We see the beginnings of Peter’s repentant (yet often impulsive, even after salvation) heart in our text. His actions and speech give us all the good preaching points of a heart turning to God: Peter’s turning things over to Jesus, falling to his knees, and recognition and knowledge that something was different about this Carpenter where even the fish and the nets obey Him.
Even so, we miss the practicality and significance of the moment. This is not in the temple. It isn’t even on dry ground. What is ordinary in this moment and common for every person in the Gospels and in the time following is that the Kingdom is so large that its King will not be relegated to certain places or practices.
He flips everything on its head. He sent the perfect rule-keepers away sad. And He gathered and called frail children, flawed hearts and weary souls to Him. He made it clear—early in His work—that He had say over everything (carpentry, His father’s business, water and wine etc.) And when we rub again the vastness of what God does in any economy that we think we have all figured out, He will show us that we will need to repent and turn our conclusions there also. God’s kingdom is massive.
William Beebe is given credit for a story about Teddy Roosevelt:
At Sagamore Hill, after an evening of talk, the two would go out on the lawn and search the skies for a certain spot of star-like light near the lower left-hand corner of the Great Square of Pegasus. Then Roosevelt would recite: “That is the Spiral Galaxy in Andromeda. It is as large as our Milky Way. It is one of a hundred million galaxies. It consists of one hundred billion suns, each larger than our sun.” Then Roosevelt would grin and say, “Now I think we are small enough! Let's go to bed.”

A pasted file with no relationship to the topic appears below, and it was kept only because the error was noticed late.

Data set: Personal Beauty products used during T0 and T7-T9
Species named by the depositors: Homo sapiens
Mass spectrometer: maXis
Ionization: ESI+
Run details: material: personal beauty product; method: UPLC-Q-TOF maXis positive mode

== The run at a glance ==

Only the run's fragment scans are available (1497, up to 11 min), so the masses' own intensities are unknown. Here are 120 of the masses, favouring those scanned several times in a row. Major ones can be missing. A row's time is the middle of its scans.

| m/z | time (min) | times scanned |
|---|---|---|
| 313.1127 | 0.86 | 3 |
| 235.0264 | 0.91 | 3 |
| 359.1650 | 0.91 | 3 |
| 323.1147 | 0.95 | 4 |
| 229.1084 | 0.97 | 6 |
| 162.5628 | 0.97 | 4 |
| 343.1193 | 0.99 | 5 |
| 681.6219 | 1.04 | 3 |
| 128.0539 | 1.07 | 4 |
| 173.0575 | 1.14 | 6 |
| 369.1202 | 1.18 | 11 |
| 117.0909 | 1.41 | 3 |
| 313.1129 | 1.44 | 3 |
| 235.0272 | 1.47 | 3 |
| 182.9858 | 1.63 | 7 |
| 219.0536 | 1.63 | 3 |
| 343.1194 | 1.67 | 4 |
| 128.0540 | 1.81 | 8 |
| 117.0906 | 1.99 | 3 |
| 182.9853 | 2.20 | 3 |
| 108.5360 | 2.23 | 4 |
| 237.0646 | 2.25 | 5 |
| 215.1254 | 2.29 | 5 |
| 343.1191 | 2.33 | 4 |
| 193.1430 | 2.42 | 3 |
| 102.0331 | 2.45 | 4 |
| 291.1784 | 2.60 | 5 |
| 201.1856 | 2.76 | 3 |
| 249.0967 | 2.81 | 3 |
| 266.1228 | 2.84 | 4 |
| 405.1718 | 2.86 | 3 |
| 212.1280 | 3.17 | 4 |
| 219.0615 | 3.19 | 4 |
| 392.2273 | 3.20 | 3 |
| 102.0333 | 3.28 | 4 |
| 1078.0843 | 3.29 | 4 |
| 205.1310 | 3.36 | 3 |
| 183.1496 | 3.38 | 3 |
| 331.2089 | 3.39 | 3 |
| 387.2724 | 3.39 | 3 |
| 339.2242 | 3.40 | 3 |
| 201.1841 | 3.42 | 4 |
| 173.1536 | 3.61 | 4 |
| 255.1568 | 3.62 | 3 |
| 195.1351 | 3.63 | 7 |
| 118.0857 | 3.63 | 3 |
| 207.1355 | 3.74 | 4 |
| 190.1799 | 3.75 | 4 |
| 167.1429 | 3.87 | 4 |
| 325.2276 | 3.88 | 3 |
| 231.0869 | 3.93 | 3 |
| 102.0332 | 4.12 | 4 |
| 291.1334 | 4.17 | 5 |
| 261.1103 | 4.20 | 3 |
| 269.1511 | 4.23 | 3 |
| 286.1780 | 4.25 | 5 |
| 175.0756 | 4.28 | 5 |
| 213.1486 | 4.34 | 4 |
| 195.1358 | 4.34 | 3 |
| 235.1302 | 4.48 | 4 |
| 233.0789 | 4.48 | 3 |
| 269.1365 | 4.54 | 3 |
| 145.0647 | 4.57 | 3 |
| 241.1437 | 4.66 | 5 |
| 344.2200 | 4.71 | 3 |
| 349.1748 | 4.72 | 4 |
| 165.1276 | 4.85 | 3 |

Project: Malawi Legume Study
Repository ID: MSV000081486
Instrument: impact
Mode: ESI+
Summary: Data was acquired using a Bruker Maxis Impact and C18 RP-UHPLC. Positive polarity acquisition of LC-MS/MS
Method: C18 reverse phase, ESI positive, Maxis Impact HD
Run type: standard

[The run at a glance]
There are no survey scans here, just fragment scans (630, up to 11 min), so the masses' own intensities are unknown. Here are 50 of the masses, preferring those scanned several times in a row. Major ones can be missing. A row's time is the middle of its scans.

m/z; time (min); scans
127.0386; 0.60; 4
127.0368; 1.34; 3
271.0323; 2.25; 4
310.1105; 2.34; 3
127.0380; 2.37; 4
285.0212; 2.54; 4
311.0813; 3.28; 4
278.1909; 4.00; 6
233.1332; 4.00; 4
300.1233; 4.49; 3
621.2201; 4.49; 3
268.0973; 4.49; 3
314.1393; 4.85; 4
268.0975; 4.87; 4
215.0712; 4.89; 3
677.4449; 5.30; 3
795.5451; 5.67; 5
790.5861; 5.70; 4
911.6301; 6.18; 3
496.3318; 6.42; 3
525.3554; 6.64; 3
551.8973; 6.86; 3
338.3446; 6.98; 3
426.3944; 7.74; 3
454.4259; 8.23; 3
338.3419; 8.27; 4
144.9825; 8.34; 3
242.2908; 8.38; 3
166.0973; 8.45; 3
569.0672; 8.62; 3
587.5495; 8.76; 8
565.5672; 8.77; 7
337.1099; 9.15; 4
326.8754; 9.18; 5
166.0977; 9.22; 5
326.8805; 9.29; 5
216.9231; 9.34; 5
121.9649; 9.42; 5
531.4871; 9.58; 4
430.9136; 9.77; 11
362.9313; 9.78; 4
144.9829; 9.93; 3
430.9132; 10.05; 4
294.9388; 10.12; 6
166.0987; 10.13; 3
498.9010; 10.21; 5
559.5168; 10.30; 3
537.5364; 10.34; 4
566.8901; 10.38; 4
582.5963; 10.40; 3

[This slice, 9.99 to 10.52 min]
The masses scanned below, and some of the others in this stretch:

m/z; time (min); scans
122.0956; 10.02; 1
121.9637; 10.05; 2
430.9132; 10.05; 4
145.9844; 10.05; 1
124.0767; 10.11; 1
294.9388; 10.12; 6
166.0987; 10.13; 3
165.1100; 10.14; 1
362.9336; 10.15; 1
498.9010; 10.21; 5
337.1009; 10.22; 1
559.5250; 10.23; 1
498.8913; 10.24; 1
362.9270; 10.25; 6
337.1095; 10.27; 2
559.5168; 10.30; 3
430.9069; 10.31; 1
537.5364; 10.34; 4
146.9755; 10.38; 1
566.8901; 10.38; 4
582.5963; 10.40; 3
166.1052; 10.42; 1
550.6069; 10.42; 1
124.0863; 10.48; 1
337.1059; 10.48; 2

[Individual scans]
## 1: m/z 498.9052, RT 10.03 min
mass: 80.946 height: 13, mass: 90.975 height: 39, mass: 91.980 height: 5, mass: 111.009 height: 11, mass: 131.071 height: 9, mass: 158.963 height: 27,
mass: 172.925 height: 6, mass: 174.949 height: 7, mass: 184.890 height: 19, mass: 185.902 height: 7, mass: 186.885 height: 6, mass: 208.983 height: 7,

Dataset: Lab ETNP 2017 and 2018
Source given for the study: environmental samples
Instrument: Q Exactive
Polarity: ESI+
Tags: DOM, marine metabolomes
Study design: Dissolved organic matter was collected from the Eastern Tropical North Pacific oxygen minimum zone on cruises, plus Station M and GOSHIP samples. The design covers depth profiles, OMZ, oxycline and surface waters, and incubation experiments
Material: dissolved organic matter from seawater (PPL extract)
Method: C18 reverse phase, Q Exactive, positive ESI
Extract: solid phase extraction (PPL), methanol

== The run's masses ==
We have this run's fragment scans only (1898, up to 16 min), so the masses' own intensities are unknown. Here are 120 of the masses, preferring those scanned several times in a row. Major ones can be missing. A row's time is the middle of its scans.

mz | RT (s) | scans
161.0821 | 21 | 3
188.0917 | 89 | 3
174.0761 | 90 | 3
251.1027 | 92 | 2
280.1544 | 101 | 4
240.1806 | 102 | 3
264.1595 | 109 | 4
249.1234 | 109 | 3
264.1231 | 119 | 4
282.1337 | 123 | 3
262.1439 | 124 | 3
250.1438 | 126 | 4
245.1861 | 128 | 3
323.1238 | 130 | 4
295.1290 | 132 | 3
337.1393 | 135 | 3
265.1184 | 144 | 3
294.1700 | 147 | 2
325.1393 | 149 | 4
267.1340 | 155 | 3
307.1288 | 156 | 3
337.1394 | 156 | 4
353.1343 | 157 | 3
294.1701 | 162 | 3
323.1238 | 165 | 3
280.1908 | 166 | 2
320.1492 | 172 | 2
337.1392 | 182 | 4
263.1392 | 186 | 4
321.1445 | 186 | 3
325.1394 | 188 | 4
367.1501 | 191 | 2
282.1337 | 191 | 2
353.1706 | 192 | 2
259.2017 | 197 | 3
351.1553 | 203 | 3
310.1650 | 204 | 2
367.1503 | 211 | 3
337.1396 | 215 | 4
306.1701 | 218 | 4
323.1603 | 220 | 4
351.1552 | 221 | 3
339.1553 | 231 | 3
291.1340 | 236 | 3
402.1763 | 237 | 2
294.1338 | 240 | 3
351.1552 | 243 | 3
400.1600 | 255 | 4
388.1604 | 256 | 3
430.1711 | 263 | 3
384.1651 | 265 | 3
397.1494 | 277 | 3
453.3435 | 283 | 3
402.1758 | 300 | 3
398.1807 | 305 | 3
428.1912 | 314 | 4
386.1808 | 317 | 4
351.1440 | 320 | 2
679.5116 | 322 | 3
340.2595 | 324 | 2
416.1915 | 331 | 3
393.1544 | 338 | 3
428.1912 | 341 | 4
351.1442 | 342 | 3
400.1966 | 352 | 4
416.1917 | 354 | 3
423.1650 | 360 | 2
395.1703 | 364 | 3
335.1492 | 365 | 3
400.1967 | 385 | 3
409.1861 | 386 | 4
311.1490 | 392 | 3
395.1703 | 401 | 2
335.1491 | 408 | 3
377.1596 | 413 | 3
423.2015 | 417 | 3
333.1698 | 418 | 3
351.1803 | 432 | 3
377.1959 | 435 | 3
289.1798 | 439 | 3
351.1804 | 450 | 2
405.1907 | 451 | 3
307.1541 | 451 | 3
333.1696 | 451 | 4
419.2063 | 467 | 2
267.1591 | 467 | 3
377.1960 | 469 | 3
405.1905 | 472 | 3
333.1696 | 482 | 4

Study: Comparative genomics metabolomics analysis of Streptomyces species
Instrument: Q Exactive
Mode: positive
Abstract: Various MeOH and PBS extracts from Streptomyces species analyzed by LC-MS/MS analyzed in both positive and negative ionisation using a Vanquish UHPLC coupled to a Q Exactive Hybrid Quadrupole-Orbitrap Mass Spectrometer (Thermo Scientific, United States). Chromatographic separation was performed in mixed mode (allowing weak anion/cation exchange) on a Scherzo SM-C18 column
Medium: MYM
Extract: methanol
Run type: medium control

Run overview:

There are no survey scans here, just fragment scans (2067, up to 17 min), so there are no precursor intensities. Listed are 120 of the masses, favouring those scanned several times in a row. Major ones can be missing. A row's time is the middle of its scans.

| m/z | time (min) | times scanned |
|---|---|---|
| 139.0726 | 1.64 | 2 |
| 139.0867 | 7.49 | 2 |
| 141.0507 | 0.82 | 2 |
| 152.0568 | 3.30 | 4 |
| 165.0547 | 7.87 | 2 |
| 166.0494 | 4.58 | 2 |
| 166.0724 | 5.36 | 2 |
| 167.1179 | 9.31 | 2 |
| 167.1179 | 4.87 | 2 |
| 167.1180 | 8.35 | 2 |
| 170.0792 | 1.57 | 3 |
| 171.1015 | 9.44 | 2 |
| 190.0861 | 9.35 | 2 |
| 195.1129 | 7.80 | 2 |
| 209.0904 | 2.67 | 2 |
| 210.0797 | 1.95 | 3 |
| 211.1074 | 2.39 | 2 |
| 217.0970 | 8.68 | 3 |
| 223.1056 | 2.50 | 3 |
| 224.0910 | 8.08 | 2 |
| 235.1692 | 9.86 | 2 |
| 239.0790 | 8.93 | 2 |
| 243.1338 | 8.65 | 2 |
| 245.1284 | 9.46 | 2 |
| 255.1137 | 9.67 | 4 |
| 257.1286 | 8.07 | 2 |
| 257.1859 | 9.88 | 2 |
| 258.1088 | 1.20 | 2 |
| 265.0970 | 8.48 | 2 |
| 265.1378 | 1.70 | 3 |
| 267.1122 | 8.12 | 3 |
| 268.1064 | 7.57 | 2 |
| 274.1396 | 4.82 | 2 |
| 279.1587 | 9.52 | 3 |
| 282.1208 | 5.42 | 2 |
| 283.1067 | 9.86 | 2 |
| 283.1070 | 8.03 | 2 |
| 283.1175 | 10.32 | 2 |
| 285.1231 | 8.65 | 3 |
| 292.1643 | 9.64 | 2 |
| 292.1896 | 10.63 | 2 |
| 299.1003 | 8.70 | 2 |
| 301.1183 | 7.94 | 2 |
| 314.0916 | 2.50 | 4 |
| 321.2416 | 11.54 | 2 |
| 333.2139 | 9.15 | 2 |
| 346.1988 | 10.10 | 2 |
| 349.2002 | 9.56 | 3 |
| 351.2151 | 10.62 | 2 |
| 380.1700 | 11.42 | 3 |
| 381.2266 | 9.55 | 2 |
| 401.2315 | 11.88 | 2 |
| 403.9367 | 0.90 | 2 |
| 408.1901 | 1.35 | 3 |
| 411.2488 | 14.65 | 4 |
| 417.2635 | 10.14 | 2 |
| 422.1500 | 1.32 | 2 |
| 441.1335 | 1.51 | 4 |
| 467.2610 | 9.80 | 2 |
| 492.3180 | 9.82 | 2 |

How does catching fish translate to a fisherman at work telling a Carpenter “Go away from me, Lord, for I am a sinful man!”? Peter realized that God is so great that He can point to a place in the water to catch a large amount of fish, and Peter realized just how small we are. When the boat started to sink, Peter realized that he was drowning.
Inevitably, you and I will go back to work tonight or tomorrow morning. It will be working in the home taking care of the household, or on an assembly line, teaching, managing, etc. And in the monotony of repetition, we will begin to think some form of our own “This is it. This is the best it can be.” But that is not the kingdom that we are turning toward. Is it really possible that “the earth is the Lord’s” includes your work tasks? Peter's example reminds us to go where God calls us—primarily to learn just how small we are, and also the wonderful gift of how present God is also.
Loving Father, what is humankind that you think about us? Forgive me for thinking higher of myself than I am. And for thinking lower of myself also. We need your Son if we ever intend to see well. Amen.
There was a biology class I took in college whose name is rarely spoken out loud. I’d attempted to take it twice only to realize that it was not going to end well, and I tried to jump off the ship. Some people find the reality of a very present God during the sermon exposition on Sunday. Others find their burning bush, prison cell, the palace of Shushan, or Damascus road in the rest of the fullness of the Lord in all the world. Or in Biology.